Everyone in the manufacturing world is talking about smart manufacturing. There’s lot of new technology coming together in different ways to create AI (artificial intelligence) solutions, digital twins, digital threads, the Industrial Internet of Things, augmented reality/virtual reality solutions, and a whole lot more. All this smart technology, along with lots of smart people, are creating the fourth industrial revolution and transforming manufacturing back into an economic powerhouse.
But, with all this technology coming together, everyone seems to be looking at it from their own points of view. This means there are lots of challenges out there with lots of people not sure how all the technologies fit together. Or how all these technologies achieve the benefits everyone claims.
In addition to all the new technologies, tough market conditions are driving companies to think differently about their manufacturing operations. Maybe for the first time ever, C-suite executives are starting to understand the deep importance of their manufacturing operations and are developing new and exciting visions for the future, all built on smart manufacturing.
Most people are convinced we’re in the midst of the fourth industrial revolution, but the story of the revolution is still being written. We’re barely in the first chapter. That means the size and the impact of the fourth industrial revolution are still up to us. The challenge is to add even more power to the revolution to ensure that its impact is global, substantial, and long-lasting.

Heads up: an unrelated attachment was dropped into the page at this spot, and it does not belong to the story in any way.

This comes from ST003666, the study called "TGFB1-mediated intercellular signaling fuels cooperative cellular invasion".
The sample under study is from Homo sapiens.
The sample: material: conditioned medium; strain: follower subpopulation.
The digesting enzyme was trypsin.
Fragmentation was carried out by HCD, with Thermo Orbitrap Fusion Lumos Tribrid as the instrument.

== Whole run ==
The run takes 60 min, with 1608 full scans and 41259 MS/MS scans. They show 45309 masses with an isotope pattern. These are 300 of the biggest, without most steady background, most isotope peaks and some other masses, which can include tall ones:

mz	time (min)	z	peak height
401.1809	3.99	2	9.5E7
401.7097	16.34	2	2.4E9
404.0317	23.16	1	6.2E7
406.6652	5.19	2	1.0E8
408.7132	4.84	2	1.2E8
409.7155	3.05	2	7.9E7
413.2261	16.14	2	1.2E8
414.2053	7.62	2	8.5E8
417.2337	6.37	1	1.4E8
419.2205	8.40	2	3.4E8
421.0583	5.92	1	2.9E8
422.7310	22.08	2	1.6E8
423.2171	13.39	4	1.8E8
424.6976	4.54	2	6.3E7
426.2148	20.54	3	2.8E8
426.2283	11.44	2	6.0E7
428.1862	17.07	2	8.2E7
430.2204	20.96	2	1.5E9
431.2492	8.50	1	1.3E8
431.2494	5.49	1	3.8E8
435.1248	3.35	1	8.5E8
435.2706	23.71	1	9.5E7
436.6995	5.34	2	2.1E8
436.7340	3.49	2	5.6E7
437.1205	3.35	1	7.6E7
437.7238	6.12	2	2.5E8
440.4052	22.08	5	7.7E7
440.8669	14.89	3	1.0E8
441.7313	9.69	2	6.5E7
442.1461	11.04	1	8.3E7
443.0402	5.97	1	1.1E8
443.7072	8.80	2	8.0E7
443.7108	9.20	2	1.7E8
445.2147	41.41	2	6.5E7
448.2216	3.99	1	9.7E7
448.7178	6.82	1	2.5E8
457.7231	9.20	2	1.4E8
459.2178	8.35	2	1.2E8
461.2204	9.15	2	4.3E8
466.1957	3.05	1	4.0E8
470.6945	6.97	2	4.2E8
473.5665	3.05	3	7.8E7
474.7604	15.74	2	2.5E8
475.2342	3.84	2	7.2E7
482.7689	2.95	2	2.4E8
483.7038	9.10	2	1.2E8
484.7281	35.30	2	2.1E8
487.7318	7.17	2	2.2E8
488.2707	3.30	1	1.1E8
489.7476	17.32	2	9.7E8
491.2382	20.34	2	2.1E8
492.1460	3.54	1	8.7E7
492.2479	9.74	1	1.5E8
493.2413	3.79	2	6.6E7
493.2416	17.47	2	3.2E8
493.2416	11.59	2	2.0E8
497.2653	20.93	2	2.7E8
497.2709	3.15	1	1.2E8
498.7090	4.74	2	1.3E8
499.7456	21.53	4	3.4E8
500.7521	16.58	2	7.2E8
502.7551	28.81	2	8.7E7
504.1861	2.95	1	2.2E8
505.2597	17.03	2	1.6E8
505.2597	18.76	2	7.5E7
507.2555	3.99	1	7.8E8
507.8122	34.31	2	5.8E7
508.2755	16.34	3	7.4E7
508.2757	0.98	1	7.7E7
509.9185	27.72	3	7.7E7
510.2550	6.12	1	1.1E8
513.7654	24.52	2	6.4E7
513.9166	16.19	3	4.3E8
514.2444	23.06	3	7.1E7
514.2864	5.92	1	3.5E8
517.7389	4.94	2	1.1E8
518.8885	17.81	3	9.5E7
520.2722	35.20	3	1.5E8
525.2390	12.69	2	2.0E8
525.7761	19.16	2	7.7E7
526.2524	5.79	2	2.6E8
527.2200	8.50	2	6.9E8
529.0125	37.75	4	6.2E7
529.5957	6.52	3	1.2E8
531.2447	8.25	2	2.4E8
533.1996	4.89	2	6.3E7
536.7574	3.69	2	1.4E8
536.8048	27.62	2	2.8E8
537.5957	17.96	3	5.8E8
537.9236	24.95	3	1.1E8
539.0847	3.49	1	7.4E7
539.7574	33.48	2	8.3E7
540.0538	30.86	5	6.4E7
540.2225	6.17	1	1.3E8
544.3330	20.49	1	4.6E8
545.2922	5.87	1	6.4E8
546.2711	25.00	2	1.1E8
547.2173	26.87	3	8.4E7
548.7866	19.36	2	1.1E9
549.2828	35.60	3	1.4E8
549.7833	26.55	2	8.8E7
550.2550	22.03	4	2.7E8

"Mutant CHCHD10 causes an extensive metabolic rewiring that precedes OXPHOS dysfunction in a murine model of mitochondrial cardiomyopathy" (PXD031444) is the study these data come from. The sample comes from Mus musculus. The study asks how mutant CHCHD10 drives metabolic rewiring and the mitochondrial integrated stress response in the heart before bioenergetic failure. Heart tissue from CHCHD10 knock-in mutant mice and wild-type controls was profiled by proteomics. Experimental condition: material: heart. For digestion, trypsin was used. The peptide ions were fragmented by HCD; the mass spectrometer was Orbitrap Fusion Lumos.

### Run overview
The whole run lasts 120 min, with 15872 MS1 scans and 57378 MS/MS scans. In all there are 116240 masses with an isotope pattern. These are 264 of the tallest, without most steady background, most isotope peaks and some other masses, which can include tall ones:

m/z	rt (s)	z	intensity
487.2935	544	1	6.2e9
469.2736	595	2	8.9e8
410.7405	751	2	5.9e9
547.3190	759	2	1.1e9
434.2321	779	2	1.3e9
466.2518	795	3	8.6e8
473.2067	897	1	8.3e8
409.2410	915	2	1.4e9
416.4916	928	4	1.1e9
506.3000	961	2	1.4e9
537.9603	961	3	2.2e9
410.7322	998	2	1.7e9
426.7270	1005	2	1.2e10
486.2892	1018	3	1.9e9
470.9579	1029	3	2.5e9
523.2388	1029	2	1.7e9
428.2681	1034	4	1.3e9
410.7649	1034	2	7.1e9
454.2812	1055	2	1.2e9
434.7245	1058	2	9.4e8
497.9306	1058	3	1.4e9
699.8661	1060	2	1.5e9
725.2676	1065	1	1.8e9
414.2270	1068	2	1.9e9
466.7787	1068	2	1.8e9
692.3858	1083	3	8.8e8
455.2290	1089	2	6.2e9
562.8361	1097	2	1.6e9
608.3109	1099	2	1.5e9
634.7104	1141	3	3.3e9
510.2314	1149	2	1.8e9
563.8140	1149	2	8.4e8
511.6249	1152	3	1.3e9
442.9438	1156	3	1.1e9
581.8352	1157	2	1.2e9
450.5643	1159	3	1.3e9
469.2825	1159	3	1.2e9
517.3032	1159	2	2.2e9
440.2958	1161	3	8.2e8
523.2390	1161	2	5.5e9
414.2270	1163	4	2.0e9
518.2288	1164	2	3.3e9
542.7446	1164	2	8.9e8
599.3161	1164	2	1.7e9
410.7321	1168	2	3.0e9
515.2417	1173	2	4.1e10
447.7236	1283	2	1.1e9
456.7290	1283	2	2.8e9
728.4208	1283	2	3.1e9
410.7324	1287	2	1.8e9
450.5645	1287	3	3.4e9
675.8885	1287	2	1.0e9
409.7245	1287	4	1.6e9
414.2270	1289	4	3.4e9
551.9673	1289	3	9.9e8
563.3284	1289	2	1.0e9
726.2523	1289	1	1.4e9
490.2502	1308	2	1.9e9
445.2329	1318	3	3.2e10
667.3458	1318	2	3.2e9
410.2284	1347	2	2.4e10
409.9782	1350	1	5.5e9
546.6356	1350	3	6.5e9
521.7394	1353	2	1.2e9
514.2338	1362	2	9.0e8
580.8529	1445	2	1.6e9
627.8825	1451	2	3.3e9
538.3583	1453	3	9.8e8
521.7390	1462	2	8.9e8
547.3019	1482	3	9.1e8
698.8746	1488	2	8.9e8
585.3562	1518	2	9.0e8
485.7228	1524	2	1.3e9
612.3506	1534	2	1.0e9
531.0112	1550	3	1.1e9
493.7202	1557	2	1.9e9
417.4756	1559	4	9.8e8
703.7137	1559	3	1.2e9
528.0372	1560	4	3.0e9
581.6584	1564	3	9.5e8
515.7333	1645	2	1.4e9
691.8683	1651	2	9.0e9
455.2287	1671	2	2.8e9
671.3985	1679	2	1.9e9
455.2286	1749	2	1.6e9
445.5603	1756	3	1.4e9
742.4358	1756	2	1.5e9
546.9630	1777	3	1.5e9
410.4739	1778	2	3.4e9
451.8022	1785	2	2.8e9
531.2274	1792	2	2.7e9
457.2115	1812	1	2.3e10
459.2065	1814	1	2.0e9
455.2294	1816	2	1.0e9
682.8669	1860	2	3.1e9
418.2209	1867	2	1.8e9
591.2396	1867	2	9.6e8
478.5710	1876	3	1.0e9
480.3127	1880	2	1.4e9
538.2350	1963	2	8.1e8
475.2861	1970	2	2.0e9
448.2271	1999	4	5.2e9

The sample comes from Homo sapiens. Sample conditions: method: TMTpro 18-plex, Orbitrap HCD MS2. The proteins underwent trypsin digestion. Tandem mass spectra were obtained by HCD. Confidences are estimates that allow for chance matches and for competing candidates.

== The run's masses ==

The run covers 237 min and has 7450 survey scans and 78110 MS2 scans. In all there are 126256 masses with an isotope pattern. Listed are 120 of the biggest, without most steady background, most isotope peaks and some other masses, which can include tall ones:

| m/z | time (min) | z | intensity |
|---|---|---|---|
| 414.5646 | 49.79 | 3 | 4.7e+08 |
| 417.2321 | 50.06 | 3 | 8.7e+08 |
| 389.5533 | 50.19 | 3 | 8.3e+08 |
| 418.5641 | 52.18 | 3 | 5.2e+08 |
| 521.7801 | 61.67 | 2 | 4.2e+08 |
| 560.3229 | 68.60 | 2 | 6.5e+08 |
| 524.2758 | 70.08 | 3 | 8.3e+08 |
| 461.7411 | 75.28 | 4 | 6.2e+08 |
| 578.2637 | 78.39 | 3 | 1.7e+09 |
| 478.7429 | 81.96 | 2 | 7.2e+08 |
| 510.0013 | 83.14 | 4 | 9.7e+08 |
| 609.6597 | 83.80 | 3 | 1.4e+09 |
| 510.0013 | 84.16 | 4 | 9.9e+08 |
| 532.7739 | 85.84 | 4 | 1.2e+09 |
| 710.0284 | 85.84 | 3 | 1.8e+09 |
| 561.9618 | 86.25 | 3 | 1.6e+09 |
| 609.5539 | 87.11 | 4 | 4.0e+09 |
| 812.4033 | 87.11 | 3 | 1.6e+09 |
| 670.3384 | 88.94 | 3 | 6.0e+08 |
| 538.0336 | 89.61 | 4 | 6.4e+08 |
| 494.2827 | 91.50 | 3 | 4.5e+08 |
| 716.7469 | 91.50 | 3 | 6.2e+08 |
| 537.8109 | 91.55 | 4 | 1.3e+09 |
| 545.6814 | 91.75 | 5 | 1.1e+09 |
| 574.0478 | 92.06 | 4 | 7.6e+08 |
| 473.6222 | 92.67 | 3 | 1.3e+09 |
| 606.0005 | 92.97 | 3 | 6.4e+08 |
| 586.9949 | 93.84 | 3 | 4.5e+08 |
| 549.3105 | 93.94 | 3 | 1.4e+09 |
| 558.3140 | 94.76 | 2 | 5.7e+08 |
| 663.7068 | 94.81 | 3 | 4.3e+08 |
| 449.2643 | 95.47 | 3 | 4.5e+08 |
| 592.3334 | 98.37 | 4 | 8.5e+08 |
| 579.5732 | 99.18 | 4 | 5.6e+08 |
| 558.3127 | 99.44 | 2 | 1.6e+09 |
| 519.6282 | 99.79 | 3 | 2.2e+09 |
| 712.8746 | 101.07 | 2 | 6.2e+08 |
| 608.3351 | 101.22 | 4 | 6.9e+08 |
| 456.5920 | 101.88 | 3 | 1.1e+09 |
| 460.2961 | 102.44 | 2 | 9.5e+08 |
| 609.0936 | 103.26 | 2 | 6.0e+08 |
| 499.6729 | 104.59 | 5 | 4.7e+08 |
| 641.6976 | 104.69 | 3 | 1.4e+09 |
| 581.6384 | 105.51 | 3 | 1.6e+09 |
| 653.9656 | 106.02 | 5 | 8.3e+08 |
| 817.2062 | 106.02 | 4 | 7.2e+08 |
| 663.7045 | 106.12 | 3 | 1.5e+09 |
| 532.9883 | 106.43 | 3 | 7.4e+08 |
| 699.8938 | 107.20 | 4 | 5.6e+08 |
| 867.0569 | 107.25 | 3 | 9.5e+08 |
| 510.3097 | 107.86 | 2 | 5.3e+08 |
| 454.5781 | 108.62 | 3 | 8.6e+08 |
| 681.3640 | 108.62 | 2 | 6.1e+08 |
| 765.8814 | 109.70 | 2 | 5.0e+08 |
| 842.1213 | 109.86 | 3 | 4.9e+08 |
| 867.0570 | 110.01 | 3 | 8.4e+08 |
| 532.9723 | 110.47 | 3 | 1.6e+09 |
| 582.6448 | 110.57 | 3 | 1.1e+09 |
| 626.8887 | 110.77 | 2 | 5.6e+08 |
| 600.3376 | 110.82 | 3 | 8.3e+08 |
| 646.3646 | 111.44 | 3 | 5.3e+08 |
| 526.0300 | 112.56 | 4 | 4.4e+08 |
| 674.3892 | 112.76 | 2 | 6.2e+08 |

But the problem space of smart manufacturing is way too big to be easily understood. The many facets to each issue make it almost impossible for one person to grasp them all. People need to understand the big picture of smart manufacturing and specifically the context for any kind of initiative they’re undertaking. The challenge is to assess their efforts and better understand their priorities, to create a more unified approach and direction for them, since all of smart manufacturing is so intertwined.
The bottom line is that people are just overwhelmed. There’s no framework, no common language, and no common baseline of understanding. This makes it hard to talk about things logically and especially hard to talk with people in other disciplines.
It’s like the parable about the blind men and the elephant. Each man described the small part of the elephant that they touched, but none of them could see the whole elephant. That’s smart manufacturing in a nutshell.
It appears to be just a vast state of turbulence out there, with smart manufacturing in its infancy, and everyone using a different model. MESA International, the Manufacturing Enterprise Solutions Association, is cutting through all this fluff to provide a comprehensive smart manufacturing model that people can actually use to understand what it’s all about.
The new MESA model is going to provide a fundamentally new way of looking at the problem space to make sure you don’t miss anything. It’s intended to cover everything you need to be concerned with in the smart manufacturing space. It will help people decide what to do by helping them ask the hard questions as well as determine if they really have the answers they need.
The original MESA MES model has been used by just about everyone in the MES space around the world since it was created. The intention at MESA is to build a model for smart manufacturing that will be used by everyone. It will help people communicate across diverse disciplines. It will provide alignment with business strategy, connect business and manufacturing processes, and link people across the entire enterprise. Our goal is to ensure that it will be pragmatic and extremely helpful to everybody.